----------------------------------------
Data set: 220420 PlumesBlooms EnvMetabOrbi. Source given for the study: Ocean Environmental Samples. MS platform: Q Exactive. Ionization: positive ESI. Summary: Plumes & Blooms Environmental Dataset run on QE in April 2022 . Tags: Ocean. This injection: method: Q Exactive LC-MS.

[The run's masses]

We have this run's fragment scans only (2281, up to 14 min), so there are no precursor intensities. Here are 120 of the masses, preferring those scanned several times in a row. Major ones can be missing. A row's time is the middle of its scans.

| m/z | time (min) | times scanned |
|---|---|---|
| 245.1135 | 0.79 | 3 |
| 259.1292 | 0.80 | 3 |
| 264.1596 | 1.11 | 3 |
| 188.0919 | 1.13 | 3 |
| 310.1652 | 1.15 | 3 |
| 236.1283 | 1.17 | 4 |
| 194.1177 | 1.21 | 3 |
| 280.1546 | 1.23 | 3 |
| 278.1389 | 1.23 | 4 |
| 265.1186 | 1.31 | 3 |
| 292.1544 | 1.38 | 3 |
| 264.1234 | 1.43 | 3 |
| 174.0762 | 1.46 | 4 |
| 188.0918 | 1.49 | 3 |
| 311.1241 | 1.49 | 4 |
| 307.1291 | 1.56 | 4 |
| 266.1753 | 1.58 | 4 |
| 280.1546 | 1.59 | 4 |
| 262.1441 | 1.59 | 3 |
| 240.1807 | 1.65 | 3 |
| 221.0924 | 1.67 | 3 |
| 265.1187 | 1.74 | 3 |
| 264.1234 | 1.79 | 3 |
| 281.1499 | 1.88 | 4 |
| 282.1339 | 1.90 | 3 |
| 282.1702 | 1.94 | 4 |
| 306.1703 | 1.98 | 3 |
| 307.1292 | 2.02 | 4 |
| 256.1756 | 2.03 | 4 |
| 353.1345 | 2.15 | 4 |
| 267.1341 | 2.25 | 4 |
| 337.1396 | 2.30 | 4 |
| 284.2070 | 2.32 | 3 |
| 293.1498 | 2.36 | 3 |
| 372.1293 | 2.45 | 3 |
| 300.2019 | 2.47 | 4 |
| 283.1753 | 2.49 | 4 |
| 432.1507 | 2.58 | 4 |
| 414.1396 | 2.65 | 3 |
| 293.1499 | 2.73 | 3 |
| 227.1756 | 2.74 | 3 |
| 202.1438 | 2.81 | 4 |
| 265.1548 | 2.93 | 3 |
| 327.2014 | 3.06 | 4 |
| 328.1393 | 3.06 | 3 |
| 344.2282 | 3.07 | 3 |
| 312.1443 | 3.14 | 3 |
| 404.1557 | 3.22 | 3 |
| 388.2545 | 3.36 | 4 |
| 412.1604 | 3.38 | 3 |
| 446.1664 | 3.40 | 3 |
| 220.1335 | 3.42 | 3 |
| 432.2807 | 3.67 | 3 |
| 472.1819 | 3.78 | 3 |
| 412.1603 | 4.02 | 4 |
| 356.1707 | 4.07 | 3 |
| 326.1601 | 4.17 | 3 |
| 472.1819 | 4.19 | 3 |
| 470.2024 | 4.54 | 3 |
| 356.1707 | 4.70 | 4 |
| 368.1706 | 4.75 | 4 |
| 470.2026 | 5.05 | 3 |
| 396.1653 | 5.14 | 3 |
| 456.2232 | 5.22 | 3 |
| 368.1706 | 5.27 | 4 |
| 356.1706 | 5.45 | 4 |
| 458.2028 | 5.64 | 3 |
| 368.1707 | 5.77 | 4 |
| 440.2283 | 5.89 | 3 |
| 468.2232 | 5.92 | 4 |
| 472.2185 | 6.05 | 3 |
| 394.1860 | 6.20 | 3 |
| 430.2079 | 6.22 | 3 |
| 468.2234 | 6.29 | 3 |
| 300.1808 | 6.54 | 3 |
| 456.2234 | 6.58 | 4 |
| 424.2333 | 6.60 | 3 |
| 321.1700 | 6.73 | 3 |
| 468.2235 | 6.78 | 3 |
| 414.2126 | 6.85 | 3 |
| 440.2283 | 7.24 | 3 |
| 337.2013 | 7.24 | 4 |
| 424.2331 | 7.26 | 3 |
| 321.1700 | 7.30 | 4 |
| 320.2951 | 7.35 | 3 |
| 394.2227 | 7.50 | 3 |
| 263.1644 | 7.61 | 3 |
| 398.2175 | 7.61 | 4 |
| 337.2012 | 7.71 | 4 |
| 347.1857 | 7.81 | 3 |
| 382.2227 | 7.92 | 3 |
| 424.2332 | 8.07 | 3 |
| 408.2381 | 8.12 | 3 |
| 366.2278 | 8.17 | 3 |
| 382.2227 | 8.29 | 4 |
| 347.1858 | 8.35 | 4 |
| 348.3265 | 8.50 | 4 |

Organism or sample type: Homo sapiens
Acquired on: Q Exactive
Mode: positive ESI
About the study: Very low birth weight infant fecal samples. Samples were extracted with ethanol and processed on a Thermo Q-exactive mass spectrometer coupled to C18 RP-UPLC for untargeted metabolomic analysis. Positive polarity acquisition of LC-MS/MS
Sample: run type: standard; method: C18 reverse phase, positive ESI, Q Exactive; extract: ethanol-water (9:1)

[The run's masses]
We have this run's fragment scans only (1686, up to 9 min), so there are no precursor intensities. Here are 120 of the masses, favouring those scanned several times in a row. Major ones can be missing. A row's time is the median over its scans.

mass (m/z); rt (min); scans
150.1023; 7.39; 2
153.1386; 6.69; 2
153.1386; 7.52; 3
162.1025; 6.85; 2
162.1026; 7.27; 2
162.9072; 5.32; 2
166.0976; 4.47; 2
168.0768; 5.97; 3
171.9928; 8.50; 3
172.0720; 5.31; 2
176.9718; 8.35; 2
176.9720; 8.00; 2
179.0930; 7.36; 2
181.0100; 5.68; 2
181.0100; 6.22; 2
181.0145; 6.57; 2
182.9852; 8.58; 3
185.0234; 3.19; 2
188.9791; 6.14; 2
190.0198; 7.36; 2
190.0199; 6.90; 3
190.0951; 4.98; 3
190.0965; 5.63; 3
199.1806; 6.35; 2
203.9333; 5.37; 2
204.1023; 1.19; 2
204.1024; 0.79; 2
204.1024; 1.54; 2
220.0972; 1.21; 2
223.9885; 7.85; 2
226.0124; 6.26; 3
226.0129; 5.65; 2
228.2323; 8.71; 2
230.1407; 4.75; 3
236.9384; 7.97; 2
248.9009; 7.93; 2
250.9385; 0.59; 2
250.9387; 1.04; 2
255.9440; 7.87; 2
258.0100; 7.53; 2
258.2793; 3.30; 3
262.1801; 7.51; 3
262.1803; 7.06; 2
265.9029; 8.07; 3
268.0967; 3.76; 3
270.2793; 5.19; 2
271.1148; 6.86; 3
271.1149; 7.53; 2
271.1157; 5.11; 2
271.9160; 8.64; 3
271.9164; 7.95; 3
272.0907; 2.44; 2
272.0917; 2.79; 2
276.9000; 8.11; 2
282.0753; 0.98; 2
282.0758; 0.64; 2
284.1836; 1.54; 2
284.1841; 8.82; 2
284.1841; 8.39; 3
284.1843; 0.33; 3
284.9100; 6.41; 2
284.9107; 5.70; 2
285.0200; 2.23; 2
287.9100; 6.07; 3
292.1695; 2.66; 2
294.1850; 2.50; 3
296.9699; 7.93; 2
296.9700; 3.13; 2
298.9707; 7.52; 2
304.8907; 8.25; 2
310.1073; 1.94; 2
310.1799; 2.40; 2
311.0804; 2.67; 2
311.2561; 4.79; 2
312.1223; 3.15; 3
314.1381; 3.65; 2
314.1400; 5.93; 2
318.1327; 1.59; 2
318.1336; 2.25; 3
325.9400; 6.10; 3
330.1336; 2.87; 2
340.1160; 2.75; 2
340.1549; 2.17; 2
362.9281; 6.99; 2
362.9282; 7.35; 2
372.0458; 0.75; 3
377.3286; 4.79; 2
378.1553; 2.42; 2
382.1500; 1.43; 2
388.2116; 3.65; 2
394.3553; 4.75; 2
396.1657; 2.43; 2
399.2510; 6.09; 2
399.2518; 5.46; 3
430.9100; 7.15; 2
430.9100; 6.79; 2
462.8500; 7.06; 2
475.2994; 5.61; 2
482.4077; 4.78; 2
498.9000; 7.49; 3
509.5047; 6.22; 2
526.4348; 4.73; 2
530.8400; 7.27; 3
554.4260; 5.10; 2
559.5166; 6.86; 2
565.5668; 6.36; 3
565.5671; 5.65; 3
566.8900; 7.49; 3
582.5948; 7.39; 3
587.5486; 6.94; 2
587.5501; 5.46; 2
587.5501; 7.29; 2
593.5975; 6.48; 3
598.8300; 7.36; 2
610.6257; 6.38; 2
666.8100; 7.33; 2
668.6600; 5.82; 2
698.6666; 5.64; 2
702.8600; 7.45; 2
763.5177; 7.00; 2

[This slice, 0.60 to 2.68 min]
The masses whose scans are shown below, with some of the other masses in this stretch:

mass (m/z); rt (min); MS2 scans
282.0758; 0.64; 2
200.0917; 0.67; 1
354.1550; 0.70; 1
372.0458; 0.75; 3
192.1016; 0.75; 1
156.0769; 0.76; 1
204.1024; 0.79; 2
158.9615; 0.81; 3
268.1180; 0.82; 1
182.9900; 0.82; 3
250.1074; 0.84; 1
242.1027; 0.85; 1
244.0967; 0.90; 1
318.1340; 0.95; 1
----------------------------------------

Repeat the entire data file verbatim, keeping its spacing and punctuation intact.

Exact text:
Data set: 220420 PlumesBlooms EnvMetabOrbi. Source given for the study: Ocean Environmental Samples. MS platform: Q Exactive. Ionization: positive ESI. Summary: Plumes & Blooms Environmental Dataset run on QE in April 2022 . Tags: Ocean. This injection: method: Q Exactive LC-MS.

[The run's masses]

We have this run's fragment scans only (2281, up to 14 min), so there are no precursor intensities. Here are 120 of the masses, preferring those scanned several times in a row. Major ones can be missing. A row's time is the middle of its scans.

| m/z | time (min) | times scanned |
|---|---|---|
| 245.1135 | 0.79 | 3 |
| 259.1292 | 0.80 | 3 |
| 264.1596 | 1.11 | 3 |
| 188.0919 | 1.13 | 3 |
| 310.1652 | 1.15 | 3 |
| 236.1283 | 1.17 | 4 |
| 194.1177 | 1.21 | 3 |
| 280.1546 | 1.23 | 3 |
| 278.1389 | 1.23 | 4 |
| 265.1186 | 1.31 | 3 |
| 292.1544 | 1.38 | 3 |
| 264.1234 | 1.43 | 3 |
| 174.0762 | 1.46 | 4 |
| 188.0918 | 1.49 | 3 |
| 311.1241 | 1.49 | 4 |
| 307.1291 | 1.56 | 4 |
| 266.1753 | 1.58 | 4 |
| 280.1546 | 1.59 | 4 |
| 262.1441 | 1.59 | 3 |
| 240.1807 | 1.65 | 3 |
| 221.0924 | 1.67 | 3 |
| 265.1187 | 1.74 | 3 |
| 264.1234 | 1.79 | 3 |
| 281.1499 | 1.88 | 4 |
| 282.1339 | 1.90 | 3 |
| 282.1702 | 1.94 | 4 |
| 306.1703 | 1.98 | 3 |
| 307.1292 | 2.02 | 4 |
| 256.1756 | 2.03 | 4 |
| 353.1345 | 2.15 | 4 |
| 267.1341 | 2.25 | 4 |
| 337.1396 | 2.30 | 4 |
| 284.2070 | 2.32 | 3 |
| 293.1498 | 2.36 | 3 |
| 372.1293 | 2.45 | 3 |
| 300.2019 | 2.47 | 4 |
| 283.1753 | 2.49 | 4 |
| 432.1507 | 2.58 | 4 |
| 414.1396 | 2.65 | 3 |
| 293.1499 | 2.73 | 3 |
| 227.1756 | 2.74 | 3 |
| 202.1438 | 2.81 | 4 |
| 265.1548 | 2.93 | 3 |
| 327.2014 | 3.06 | 4 |
| 328.1393 | 3.06 | 3 |
| 344.2282 | 3.07 | 3 |
| 312.1443 | 3.14 | 3 |
| 404.1557 | 3.22 | 3 |
| 388.2545 | 3.36 | 4 |
| 412.1604 | 3.38 | 3 |
| 446.1664 | 3.40 | 3 |
| 220.1335 | 3.42 | 3 |
| 432.2807 | 3.67 | 3 |
| 472.1819 | 3.78 | 3 |
| 412.1603 | 4.02 | 4 |
| 356.1707 | 4.07 | 3 |
| 326.1601 | 4.17 | 3 |
| 472.1819 | 4.19 | 3 |
| 470.2024 | 4.54 | 3 |
| 356.1707 | 4.70 | 4 |
| 368.1706 | 4.75 | 4 |
| 470.2026 | 5.05 | 3 |
| 396.1653 | 5.14 | 3 |
| 456.2232 | 5.22 | 3 |
| 368.1706 | 5.27 | 4 |
| 356.1706 | 5.45 | 4 |
| 458.2028 | 5.64 | 3 |
| 368.1707 | 5.77 | 4 |
| 440.2283 | 5.89 | 3 |
| 468.2232 | 5.92 | 4 |
| 472.2185 | 6.05 | 3 |
| 394.1860 | 6.20 | 3 |
| 430.2079 | 6.22 | 3 |
| 468.2234 | 6.29 | 3 |
| 300.1808 | 6.54 | 3 |
| 456.2234 | 6.58 | 4 |
| 424.2333 | 6.60 | 3 |
| 321.1700 | 6.73 | 3 |
| 468.2235 | 6.78 | 3 |
| 414.2126 | 6.85 | 3 |
| 440.2283 | 7.24 | 3 |
| 337.2013 | 7.24 | 4 |
| 424.2331 | 7.26 | 3 |
| 321.1700 | 7.30 | 4 |
| 320.2951 | 7.35 | 3 |
| 394.2227 | 7.50 | 3 |
| 263.1644 | 7.61 | 3 |
| 398.2175 | 7.61 | 4 |
| 337.2012 | 7.71 | 4 |
| 347.1857 | 7.81 | 3 |
| 382.2227 | 7.92 | 3 |
| 424.2332 | 8.07 | 3 |
| 408.2381 | 8.12 | 3 |
| 366.2278 | 8.17 | 3 |
| 382.2227 | 8.29 | 4 |
| 347.1858 | 8.35 | 4 |
| 348.3265 | 8.50 | 4 |

Organism or sample type: Homo sapiens
Acquired on: Q Exactive
Mode: positive ESI
About the study: Very low birth weight infant fecal samples. Samples were extracted with ethanol and processed on a Thermo Q-exactive mass spectrometer coupled to C18 RP-UPLC for untargeted metabolomic analysis. Positive polarity acquisition of LC-MS/MS
Sample: run type: standard; method: C18 reverse phase, positive ESI, Q Exactive; extract: ethanol-water (9:1)

[The run's masses]
We have this run's fragment scans only (1686, up to 9 min), so there are no precursor intensities. Here are 120 of the masses, favouring those scanned several times in a row. Major ones can be missing. A row's time is the median over its scans.

mass (m/z); rt (min); scans
150.1023; 7.39; 2
153.1386; 6.69; 2
153.1386; 7.52; 3
162.1025; 6.85; 2
162.1026; 7.27; 2
162.9072; 5.32; 2
166.0976; 4.47; 2
168.0768; 5.97; 3
171.9928; 8.50; 3
172.0720; 5.31; 2
176.9718; 8.35; 2
176.9720; 8.00; 2
179.0930; 7.36; 2
181.0100; 5.68; 2
181.0100; 6.22; 2
181.0145; 6.57; 2
182.9852; 8.58; 3
185.0234; 3.19; 2
188.9791; 6.14; 2
190.0198; 7.36; 2
190.0199; 6.90; 3
190.0951; 4.98; 3
190.0965; 5.63; 3
199.1806; 6.35; 2
203.9333; 5.37; 2
204.1023; 1.19; 2
204.1024; 0.79; 2
204.1024; 1.54; 2
220.0972; 1.21; 2
223.9885; 7.85; 2
226.0124; 6.26; 3
226.0129; 5.65; 2
228.2323; 8.71; 2
230.1407; 4.75; 3
236.9384; 7.97; 2
248.9009; 7.93; 2
250.9385; 0.59; 2
250.9387; 1.04; 2
255.9440; 7.87; 2
258.0100; 7.53; 2
258.2793; 3.30; 3
262.1801; 7.51; 3
262.1803; 7.06; 2
265.9029; 8.07; 3
268.0967; 3.76; 3
270.2793; 5.19; 2
271.1148; 6.86; 3
271.1149; 7.53; 2
271.1157; 5.11; 2
271.9160; 8.64; 3
271.9164; 7.95; 3
272.0907; 2.44; 2
272.0917; 2.79; 2
276.9000; 8.11; 2
282.0753; 0.98; 2
282.0758; 0.64; 2
284.1836; 1.54; 2
284.1841; 8.82; 2
284.1841; 8.39; 3
284.1843; 0.33; 3
284.9100; 6.41; 2
284.9107; 5.70; 2
285.0200; 2.23; 2
287.9100; 6.07; 3
292.1695; 2.66; 2
294.1850; 2.50; 3
296.9699; 7.93; 2
296.9700; 3.13; 2
298.9707; 7.52; 2
304.8907; 8.25; 2
310.1073; 1.94; 2
310.1799; 2.40; 2
311.0804; 2.67; 2
311.2561; 4.79; 2
312.1223; 3.15; 3
314.1381; 3.65; 2
314.1400; 5.93; 2
318.1327; 1.59; 2
318.1336; 2.25; 3
325.9400; 6.10; 3
330.1336; 2.87; 2
340.1160; 2.75; 2
340.1549; 2.17; 2
362.9281; 6.99; 2
362.9282; 7.35; 2
372.0458; 0.75; 3
377.3286; 4.79; 2
378.1553; 2.42; 2
382.1500; 1.43; 2
388.2116; 3.65; 2
394.3553; 4.75; 2
396.1657; 2.43; 2
399.2510; 6.09; 2
399.2518; 5.46; 3
430.9100; 7.15; 2
430.9100; 6.79; 2
462.8500; 7.06; 2
475.2994; 5.61; 2
482.4077; 4.78; 2
498.9000; 7.49; 3
509.5047; 6.22; 2
526.4348; 4.73; 2
530.8400; 7.27; 3
554.4260; 5.10; 2
559.5166; 6.86; 2
565.5668; 6.36; 3
565.5671; 5.65; 3
566.8900; 7.49; 3
582.5948; 7.39; 3
587.5486; 6.94; 2
587.5501; 5.46; 2
587.5501; 7.29; 2
593.5975; 6.48; 3
598.8300; 7.36; 2
610.6257; 6.38; 2
666.8100; 7.33; 2
668.6600; 5.82; 2
698.6666; 5.64; 2
702.8600; 7.45; 2
763.5177; 7.00; 2

[This slice, 0.60 to 2.68 min]
The masses whose scans are shown below, with some of the other masses in this stretch:

mass (m/z); rt (min); MS2 scans
282.0758; 0.64; 2
200.0917; 0.67; 1
354.1550; 0.70; 1
372.0458; 0.75; 3
192.1016; 0.75; 1
156.0769; 0.76; 1
204.1024; 0.79; 2
158.9615; 0.81; 3
268.1180; 0.82; 1
182.9900; 0.82; 3
250.1074; 0.84; 1
242.1027; 0.85; 1
244.0967; 0.90; 1
318.1340; 0.95; 1